Home range and microhabitat selection by Tiliqua rugosa and Egernia napoleonis in the native jarrah forest and rehabilitated mined areas in jarrah forest of Western Australia
Mercier, Angela (2006) Home range and microhabitat selection by Tiliqua rugosa and Egernia napoleonis in the native jarrah forest and rehabilitated mined areas in jarrah forest of Western Australia. Honours thesis, Murdoch University.
The present study examined the home range and microhabitat selection by Tiliqua rugosa and Egernia napoleonis in the jarrah forest of southwest Western Australia. The aim of the study was to compare the microhabitats used by T. rugosa with the microhabitats used by E. napoleonis and discuss why T. rugosa was located in rehabilitated bauxite mined areas, whereas E. napoleonis was not. The overall objective of the present study was to identify methods which may be incorporated into the management of rehabilitated bauxite mined areas operated by Alcoa World Alumina Australia, to accelerate the return of T. rugosa and E. napoleonis.
A total of five Tiliqua rugosa and eight Egernia napoleonis were radio tracked from October 2005 until January 2006. The 100% home range average of T. rugosa was significantly larger than that of E. napoleonis. There was no significant difference in 50% Core home range average between the two species. The home range of T. rugosa was made up of native jarrah forest and rehabilitated mined areas. E. napoleonis were only found in native jarrah forest.
The microhabitats significantly selected by Tiliqua rugosa in the native jarrah forest and rehabilitated mined areas were shrubs and leaf litter. In the native jarrah forest spikey and dome-shaped shrubs were significantly selected, but when in the rehabilitated mined areas spikey shrubs were significantly selected, which was probably due to the scarcity of dome-shaped shrubs in the rehabilitated areas. The selected microhabitats of Egernia napoleonis were logs and trees.
The Eucalyptus marginata logs selected by Egernia napoleonis had a mean diameter of 42 ± 2lcm, whilst the Corymbia calophylla logs had a mean diameter of 48 ± 6cm. E. napoleonis did not differentiate between tree species of log. Common characteristics of logs selected by E. napoleonis were the presence of cracks, hollows, and some degree of fire damage. In the present study no logs were located in rehabilitated mined areas.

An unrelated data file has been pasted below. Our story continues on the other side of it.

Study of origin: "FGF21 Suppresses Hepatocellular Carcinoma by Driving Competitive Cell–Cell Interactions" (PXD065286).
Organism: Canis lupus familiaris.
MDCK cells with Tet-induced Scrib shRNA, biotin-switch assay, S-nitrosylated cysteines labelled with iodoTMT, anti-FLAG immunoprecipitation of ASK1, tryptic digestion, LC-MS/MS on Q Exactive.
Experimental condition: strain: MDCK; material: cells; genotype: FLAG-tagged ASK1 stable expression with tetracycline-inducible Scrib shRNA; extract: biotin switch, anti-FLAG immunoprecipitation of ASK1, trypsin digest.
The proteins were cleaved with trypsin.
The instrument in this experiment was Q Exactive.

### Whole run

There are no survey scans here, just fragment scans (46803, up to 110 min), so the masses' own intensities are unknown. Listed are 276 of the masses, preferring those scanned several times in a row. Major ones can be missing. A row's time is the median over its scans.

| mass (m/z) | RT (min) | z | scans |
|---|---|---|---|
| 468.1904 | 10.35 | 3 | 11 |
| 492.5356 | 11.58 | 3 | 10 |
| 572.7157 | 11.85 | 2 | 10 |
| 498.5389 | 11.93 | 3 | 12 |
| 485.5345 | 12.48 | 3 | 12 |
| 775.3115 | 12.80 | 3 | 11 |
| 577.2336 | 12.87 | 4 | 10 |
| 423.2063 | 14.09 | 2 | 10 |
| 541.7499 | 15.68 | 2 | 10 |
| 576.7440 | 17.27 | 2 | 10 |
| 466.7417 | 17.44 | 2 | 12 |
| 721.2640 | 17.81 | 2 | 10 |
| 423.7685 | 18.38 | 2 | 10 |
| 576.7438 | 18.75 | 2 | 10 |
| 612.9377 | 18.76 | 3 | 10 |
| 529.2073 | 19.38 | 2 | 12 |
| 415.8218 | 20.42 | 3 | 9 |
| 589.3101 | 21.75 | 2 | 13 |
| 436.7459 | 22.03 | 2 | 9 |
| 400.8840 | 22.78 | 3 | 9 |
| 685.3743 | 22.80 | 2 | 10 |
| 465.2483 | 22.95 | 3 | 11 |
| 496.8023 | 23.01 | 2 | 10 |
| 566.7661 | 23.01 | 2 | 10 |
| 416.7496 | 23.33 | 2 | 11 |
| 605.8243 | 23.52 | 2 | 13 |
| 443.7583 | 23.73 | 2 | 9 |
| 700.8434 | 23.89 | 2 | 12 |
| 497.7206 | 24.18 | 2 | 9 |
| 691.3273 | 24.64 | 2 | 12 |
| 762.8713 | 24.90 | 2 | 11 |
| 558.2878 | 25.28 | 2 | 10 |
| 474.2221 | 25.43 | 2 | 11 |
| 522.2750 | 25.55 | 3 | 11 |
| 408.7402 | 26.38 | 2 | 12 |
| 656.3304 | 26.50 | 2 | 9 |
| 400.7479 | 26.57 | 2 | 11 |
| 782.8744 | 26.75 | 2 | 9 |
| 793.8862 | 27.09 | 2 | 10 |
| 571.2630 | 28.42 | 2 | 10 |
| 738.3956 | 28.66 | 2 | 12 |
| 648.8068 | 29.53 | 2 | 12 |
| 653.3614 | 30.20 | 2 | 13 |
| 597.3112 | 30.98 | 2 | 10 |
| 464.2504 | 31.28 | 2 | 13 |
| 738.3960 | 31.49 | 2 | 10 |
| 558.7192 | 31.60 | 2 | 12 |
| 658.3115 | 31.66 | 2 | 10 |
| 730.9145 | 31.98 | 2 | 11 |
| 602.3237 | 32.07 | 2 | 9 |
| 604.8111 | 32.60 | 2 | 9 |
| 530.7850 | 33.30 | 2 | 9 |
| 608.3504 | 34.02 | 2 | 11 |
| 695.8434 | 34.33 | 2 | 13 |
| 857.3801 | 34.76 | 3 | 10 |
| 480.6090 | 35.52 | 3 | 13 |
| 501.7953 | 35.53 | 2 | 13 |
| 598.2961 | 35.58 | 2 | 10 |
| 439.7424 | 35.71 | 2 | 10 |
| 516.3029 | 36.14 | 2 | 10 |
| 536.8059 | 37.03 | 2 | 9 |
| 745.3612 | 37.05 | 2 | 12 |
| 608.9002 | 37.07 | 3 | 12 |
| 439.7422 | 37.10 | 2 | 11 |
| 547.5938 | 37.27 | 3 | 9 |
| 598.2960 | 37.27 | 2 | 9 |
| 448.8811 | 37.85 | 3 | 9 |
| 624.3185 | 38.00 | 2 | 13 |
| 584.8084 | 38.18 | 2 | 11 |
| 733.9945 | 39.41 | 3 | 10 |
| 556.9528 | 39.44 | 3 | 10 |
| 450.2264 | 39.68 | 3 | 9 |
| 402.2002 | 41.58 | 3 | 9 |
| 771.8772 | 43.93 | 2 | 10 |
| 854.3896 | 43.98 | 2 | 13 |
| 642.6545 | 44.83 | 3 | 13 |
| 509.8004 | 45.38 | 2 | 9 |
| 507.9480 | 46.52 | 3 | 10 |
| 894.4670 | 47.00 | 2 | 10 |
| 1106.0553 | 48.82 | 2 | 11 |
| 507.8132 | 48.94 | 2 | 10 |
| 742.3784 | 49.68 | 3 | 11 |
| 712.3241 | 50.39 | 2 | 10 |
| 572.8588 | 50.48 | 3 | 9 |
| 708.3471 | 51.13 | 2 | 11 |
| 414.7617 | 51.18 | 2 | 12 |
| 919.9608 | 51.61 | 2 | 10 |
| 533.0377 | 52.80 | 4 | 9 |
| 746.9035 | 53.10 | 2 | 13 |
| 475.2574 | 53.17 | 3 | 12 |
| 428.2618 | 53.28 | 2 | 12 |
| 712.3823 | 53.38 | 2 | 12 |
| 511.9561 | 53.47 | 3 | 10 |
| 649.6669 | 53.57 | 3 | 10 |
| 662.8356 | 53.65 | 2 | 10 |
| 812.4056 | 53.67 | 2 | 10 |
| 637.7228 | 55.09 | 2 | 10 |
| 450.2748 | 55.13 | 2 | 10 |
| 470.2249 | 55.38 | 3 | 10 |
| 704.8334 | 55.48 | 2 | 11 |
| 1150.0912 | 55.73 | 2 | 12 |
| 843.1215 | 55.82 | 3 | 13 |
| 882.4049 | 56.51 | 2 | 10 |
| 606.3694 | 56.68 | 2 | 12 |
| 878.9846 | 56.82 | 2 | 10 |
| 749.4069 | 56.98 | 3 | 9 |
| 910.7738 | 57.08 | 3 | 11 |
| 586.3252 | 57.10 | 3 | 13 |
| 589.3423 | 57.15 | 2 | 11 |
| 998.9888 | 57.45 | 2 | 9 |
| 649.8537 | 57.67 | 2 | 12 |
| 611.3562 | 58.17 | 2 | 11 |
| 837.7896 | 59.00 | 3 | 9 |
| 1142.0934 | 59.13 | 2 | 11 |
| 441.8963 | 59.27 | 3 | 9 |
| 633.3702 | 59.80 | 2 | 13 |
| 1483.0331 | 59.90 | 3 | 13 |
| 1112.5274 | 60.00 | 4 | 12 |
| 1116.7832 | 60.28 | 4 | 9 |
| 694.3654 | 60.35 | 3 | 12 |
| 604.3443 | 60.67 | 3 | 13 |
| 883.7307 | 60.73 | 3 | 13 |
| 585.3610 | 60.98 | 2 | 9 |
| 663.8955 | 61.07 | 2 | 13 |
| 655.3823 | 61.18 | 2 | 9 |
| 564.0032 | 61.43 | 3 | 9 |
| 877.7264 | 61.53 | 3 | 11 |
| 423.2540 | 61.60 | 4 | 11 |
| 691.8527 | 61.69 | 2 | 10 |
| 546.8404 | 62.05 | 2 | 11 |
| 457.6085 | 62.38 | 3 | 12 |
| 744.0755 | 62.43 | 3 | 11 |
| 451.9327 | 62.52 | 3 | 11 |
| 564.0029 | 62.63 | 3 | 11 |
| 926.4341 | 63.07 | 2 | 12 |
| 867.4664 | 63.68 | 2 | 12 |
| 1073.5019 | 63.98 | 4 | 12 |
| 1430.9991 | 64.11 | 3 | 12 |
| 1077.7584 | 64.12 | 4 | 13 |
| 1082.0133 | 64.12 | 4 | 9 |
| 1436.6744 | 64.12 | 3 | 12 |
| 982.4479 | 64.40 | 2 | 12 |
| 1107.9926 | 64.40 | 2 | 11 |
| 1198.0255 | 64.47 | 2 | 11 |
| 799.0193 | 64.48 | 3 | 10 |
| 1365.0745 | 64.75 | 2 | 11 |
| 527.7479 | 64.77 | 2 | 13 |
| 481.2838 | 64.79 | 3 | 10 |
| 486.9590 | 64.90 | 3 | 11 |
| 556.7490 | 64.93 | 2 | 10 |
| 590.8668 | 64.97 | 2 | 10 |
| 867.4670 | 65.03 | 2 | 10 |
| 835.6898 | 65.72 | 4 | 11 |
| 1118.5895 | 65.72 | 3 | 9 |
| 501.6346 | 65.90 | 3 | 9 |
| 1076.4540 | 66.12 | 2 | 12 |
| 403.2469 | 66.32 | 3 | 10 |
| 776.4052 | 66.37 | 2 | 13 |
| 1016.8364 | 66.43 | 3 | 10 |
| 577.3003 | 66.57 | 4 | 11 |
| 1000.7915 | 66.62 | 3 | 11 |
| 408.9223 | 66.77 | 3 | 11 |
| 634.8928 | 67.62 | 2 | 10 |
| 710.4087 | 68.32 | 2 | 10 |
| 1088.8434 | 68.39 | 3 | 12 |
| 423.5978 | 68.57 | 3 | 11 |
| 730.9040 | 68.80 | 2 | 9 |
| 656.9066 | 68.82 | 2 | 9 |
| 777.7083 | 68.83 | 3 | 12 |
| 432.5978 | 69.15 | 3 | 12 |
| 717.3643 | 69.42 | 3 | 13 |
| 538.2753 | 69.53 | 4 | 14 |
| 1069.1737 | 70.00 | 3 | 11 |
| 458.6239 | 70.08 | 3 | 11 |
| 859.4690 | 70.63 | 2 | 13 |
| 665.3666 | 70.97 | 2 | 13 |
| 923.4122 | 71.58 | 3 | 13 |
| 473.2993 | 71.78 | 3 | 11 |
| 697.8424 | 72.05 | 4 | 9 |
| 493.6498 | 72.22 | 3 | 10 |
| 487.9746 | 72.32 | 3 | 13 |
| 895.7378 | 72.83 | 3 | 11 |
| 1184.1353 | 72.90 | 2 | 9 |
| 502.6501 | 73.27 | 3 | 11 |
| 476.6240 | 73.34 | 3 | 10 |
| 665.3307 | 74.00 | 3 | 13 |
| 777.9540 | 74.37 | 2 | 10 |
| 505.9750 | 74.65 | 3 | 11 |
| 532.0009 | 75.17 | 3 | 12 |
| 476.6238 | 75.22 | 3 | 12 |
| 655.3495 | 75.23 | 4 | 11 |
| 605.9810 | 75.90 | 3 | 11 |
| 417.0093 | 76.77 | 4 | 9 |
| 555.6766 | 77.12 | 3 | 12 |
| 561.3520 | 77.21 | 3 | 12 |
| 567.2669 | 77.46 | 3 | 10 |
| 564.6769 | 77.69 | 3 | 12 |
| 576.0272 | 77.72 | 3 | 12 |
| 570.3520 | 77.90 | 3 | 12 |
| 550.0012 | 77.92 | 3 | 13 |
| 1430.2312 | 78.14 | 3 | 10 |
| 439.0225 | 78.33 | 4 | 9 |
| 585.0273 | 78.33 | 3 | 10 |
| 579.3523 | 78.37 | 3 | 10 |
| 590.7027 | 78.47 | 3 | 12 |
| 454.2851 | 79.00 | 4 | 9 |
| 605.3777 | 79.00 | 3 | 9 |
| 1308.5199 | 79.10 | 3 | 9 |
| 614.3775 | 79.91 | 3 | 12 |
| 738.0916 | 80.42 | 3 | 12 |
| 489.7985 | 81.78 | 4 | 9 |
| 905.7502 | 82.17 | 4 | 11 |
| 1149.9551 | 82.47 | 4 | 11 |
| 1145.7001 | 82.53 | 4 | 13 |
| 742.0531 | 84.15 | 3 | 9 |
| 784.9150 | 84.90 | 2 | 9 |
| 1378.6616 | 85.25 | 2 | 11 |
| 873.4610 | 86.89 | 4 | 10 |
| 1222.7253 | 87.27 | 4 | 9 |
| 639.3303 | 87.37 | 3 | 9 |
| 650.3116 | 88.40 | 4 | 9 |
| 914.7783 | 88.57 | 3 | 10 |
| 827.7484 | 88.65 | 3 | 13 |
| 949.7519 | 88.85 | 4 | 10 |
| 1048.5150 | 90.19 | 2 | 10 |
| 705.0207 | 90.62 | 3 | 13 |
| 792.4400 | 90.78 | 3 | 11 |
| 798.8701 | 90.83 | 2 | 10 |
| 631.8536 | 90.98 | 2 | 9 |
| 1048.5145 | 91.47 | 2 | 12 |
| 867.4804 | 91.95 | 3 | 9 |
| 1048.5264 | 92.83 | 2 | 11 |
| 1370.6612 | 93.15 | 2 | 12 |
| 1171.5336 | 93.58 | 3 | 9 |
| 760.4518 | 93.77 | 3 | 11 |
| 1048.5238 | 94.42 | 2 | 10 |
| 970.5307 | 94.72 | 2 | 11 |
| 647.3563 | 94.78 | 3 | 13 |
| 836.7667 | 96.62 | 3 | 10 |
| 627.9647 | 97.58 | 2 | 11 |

The trees selected by Egernia napoleonis were significantly larger than a random selection of those found in native jarrah forest or those found in rehabilitated mined areas. Eucalyptus marginata selected by E. napoleonis had an average diameter at breast height of 73 ± 16cm whilst Corymbia calophylla had an average diameter at breast height of 58± 15cm. Species of tree were not differentiated by E. napoleonis.
Both microhabitat structures (logs and large trees) selected by Egernia napoleonis were unable to be located in rehabilitated mined areas. The spikey shrubs and leaf litter microhabitats selected by Tiliqua rugosa were present in native jarrah forest and rehabilitated mined areas. The present study has shown that a lack of suitable microhabitats was reducing the occurrence of E. napoleonis in rehabilitated mined areas. Methods to help rectify this problem are discussed.
|Publication Type:||Thesis (Honours)|
|Notes:||A digital copy of this thesis is not available. Your library can request a copy from Murdoch University Library via Document Delivery. A fee applies to this service.|
|Supervisor:||Hardy, Giles, Hobbs, Richard, Craig, Michael and Fleming, Trish|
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